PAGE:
3 Workplace Changes That Will Define The Next Decade
By Laure Fisher, co-founder and COO of CallTrackingMetrics
A recent Gartner study shows that a quarter of a company’s tasks could be automated by 2023. The intelligent automation era is fast approaching, and it’s going to sweep through the workplace and bring changes to the way we work, where we work and how we work.
Automation will take over routine tasks, remote work will remain present within the workplace and a heightened focus will be placed on internal compliance as we ramp up technology and AI. How well your company navigates these workplace changes will determine your success in this new environment.
Let’s take a look at some of the potential workplace changes that will define the next decade.
The emergence of new technologies
Technology in the workplace has advanced by leaps and bounds and has catapulted companies to shift from old, outdated analogs into the digital age. Virtual communication at work has become an essential component for businesses to remain competitive.
It’s no secret that machines are getting more intelligent and more ubiquitous; not only can they complete tasks initially assigned for humans, but they also complete tasks no one thought would be possible. The advancement of technology, software and devices has made work more accessible for personal and team-based activities.
For example, the pandemic dramatically affected the way teams communicate and collaborate. While video conferencing was used before the pandemic, companies now rely on virtual communication more than ever. Tech companies saw a dramatic increase in their need to hire, and in doing so, many created ways to immerse new employees in the organization’s culture and experiences. Technology such as virtual reality is used to create captivating on-the-job experiences and teach employees new skills to advance their careers.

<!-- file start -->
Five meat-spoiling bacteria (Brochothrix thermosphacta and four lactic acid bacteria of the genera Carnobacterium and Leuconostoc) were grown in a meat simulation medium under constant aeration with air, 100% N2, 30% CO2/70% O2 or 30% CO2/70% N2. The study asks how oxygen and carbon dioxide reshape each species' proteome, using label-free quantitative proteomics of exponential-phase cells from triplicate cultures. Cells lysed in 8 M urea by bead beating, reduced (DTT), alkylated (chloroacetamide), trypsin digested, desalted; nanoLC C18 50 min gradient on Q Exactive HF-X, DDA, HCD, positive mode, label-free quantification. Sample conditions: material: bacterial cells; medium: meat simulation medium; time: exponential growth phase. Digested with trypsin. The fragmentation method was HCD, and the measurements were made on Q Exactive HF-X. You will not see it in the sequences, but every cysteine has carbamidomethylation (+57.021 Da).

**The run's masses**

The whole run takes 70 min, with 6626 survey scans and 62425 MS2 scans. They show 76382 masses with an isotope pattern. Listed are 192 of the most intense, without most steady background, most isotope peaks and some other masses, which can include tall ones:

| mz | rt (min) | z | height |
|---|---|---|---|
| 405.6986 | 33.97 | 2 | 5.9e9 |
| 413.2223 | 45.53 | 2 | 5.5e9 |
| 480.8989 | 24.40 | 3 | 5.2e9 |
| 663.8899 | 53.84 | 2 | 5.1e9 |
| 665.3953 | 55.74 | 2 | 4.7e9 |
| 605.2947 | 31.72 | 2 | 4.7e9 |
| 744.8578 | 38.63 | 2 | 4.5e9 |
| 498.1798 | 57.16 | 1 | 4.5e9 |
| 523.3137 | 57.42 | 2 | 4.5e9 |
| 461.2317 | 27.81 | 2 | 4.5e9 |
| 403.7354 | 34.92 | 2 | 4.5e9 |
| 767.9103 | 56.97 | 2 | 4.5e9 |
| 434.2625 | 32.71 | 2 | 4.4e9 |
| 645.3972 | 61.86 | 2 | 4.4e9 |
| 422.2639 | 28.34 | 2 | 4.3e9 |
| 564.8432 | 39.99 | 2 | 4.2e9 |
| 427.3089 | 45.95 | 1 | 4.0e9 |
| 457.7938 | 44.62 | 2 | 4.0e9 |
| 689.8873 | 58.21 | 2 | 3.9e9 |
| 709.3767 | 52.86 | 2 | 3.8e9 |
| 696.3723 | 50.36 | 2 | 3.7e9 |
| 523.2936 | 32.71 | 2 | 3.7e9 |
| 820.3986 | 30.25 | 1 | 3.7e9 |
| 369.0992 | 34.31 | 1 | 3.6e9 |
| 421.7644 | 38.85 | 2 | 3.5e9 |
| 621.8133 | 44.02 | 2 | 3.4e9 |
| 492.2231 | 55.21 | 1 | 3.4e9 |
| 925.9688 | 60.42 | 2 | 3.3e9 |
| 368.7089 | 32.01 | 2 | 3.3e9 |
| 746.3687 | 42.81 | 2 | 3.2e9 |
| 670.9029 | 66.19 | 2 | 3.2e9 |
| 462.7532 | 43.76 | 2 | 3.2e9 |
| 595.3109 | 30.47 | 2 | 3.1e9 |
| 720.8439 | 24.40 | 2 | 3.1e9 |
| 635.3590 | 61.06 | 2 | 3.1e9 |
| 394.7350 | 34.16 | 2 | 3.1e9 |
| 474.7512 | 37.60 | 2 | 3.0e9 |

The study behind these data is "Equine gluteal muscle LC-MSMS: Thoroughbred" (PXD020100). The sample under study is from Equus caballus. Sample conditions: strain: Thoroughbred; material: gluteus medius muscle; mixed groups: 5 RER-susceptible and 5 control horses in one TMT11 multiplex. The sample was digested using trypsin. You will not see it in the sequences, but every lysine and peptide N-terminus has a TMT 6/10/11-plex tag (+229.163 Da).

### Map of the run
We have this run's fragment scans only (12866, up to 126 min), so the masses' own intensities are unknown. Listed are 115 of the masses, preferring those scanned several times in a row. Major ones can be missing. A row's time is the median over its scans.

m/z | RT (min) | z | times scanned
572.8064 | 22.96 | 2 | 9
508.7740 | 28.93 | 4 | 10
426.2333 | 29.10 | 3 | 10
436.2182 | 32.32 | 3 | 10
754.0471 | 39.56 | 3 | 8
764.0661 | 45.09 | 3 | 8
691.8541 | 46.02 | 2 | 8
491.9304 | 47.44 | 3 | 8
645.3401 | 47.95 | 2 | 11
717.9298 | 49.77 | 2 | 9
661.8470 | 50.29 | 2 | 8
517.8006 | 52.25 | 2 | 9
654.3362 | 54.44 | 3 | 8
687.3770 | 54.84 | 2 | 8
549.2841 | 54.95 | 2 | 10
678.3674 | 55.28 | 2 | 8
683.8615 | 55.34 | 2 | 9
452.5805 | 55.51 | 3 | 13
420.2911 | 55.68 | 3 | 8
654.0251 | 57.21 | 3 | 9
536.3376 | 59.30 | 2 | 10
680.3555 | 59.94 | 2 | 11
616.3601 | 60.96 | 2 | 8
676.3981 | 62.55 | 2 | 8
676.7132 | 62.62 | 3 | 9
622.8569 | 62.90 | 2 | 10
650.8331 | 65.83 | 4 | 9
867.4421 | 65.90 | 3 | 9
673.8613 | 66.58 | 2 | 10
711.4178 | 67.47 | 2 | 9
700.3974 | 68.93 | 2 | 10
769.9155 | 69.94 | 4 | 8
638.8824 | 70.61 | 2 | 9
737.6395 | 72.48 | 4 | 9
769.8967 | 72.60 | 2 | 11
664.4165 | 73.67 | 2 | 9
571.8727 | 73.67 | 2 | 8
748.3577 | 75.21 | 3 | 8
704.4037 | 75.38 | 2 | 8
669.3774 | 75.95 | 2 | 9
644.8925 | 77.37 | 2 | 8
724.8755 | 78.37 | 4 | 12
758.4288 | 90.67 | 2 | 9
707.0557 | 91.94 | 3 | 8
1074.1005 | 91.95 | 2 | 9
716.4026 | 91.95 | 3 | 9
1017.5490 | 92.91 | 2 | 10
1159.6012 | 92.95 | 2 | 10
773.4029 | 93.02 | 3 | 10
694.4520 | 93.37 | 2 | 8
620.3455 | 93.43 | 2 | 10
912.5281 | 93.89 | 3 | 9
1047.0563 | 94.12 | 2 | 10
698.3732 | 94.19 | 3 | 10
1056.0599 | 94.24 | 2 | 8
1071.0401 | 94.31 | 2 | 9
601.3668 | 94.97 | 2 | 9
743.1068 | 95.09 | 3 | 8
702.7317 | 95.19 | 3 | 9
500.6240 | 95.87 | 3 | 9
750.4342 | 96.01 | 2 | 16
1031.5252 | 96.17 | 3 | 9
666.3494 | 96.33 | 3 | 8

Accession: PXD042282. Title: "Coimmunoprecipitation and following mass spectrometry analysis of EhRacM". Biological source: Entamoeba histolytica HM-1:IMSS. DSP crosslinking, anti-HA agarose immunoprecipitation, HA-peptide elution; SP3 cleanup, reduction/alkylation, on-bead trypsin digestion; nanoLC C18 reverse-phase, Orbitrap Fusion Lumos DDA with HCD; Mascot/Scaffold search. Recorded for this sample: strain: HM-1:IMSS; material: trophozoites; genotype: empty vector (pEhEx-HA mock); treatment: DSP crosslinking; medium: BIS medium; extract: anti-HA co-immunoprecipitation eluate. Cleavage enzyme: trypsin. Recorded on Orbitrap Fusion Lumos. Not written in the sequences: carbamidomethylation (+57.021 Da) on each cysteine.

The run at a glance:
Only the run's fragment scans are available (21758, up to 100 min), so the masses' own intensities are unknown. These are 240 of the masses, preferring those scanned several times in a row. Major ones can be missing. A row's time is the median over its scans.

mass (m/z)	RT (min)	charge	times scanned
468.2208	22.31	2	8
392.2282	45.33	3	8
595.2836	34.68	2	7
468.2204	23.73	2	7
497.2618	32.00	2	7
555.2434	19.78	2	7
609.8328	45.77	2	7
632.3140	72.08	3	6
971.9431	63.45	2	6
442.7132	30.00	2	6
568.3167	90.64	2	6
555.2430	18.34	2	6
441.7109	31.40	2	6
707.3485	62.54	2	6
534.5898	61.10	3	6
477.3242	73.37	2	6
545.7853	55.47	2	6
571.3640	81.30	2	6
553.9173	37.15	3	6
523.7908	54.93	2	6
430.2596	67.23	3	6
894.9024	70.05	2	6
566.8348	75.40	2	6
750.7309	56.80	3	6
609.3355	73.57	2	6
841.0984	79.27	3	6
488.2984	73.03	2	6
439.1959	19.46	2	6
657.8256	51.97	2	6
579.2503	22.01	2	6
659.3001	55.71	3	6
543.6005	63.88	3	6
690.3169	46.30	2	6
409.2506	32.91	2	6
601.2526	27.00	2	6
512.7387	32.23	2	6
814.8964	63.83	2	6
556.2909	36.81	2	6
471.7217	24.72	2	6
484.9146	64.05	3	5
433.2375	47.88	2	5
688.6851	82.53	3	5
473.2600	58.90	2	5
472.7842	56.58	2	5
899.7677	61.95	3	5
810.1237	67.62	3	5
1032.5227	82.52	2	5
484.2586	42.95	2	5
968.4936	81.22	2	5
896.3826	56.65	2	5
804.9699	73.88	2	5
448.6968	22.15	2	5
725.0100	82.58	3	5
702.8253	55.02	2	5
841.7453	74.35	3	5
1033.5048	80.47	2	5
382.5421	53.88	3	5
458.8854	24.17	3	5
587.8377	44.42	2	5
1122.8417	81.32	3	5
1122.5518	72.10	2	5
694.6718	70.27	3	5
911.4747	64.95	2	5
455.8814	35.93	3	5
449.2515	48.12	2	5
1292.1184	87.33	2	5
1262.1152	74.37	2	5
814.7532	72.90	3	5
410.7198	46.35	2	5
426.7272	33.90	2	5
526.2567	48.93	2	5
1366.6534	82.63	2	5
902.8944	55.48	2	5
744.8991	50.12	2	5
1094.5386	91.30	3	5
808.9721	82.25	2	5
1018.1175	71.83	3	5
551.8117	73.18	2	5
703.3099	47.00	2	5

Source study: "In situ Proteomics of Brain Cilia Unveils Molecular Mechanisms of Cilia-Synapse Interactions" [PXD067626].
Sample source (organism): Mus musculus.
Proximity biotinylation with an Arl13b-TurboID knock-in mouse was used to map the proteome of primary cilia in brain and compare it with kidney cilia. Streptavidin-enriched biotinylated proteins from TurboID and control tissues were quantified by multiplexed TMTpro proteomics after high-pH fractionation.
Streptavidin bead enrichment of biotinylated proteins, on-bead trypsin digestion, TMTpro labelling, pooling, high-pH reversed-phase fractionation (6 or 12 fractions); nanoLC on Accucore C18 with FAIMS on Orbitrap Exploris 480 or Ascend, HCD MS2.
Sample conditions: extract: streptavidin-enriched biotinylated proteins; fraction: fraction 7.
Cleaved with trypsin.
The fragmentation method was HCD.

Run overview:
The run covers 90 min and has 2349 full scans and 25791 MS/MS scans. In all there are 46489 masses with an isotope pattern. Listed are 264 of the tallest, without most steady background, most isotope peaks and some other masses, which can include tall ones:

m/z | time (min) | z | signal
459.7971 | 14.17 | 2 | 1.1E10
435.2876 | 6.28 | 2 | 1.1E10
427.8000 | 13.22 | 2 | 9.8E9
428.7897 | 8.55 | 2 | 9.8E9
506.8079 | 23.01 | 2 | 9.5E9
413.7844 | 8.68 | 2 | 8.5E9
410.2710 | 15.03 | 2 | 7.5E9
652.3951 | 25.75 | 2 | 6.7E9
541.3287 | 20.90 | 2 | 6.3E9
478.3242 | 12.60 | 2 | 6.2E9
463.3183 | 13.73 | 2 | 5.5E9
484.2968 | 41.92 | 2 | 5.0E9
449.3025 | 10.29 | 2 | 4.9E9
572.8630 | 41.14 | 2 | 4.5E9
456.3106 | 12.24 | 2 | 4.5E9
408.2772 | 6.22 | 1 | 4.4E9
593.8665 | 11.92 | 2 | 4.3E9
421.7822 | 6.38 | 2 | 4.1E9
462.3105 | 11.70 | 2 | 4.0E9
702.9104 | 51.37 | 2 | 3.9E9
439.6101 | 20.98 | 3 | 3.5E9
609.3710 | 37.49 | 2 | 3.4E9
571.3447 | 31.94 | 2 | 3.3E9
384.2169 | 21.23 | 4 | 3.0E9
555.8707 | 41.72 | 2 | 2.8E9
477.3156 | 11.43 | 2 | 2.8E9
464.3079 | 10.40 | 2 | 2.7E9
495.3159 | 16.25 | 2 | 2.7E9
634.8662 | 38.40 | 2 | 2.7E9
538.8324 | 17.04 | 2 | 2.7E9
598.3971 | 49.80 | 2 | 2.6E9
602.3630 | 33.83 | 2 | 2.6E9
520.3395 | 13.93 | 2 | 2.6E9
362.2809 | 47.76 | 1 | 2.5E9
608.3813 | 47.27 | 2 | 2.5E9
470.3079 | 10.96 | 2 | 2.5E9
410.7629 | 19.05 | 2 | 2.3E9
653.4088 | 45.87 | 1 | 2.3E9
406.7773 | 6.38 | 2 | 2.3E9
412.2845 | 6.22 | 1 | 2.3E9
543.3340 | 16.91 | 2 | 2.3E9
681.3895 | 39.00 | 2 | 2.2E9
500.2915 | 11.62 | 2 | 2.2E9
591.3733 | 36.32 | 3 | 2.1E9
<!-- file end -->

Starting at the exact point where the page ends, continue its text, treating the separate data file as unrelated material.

It can be challenging to keep up with new trends, but doing so will transform your business. Organizations can’t grow without adapting to technology. Today, everything from hiring to employee productivity to IT security depends on it. Without constant growth and use of automation, companies risk falling behind and reducing productivity.
Work-life challenges and dilemmas
Work-life balance has been a subject of study for the past few years, and yet few have found the secret recipe to getting it right. Recent research on work-life challenges conducted by Ernst & Young, which surveyed 10,000 full-time workers in eight counties, found that approximately a third of employees surveyed say managing work-life has become more difficult in the past five years.
For many organizations, the pandemic accelerated the need for companies to implement remote work. However, one of the major consequences of remote work arose is employees feel the need to take on more work assignments, potentially to a point where they feel the need to work around the clock. In response, companies have found achieving a typical work-life balance is no longer enough.
To combat this imbalance, business leaders must work together to ensure the stress of work isn’t overtaking employees’ lives.
Make way for modern leadership
Since the industrial era, top-down leadership has set the workplace standard. But today, an employee making their way up to senior management is no longer defined by their years of experience. The notion of leadership is moving away from paying your dues over decades to leadership at every age and experience level.
As Gen Z continues to enter the workforce, applicants want to feel a strong passion for what they do and develop a greater sense of connection in the value their work is bringing to the world. They look for companies that adopt an open-working culture, which empowers workers to be as forward-thinking and creative as they want.
Even though we’ve entered the age of automation and AI, it doesn’t mean there isn’t a role for those with decades of experience. Legacy workers bring knowledge, resilience and unique experiences to the organization. The point in hiring a diverse workforce of intelligent and curious people is to help them tap into their potential. Give them purpose, space and autonomy to master their craft.
For many organizations, these shifts can be scary. But on the other hand, change provides great opportunities. Workplaces are becoming more inclusive and flexible, allowing more people to have opportunities to make a significant impact.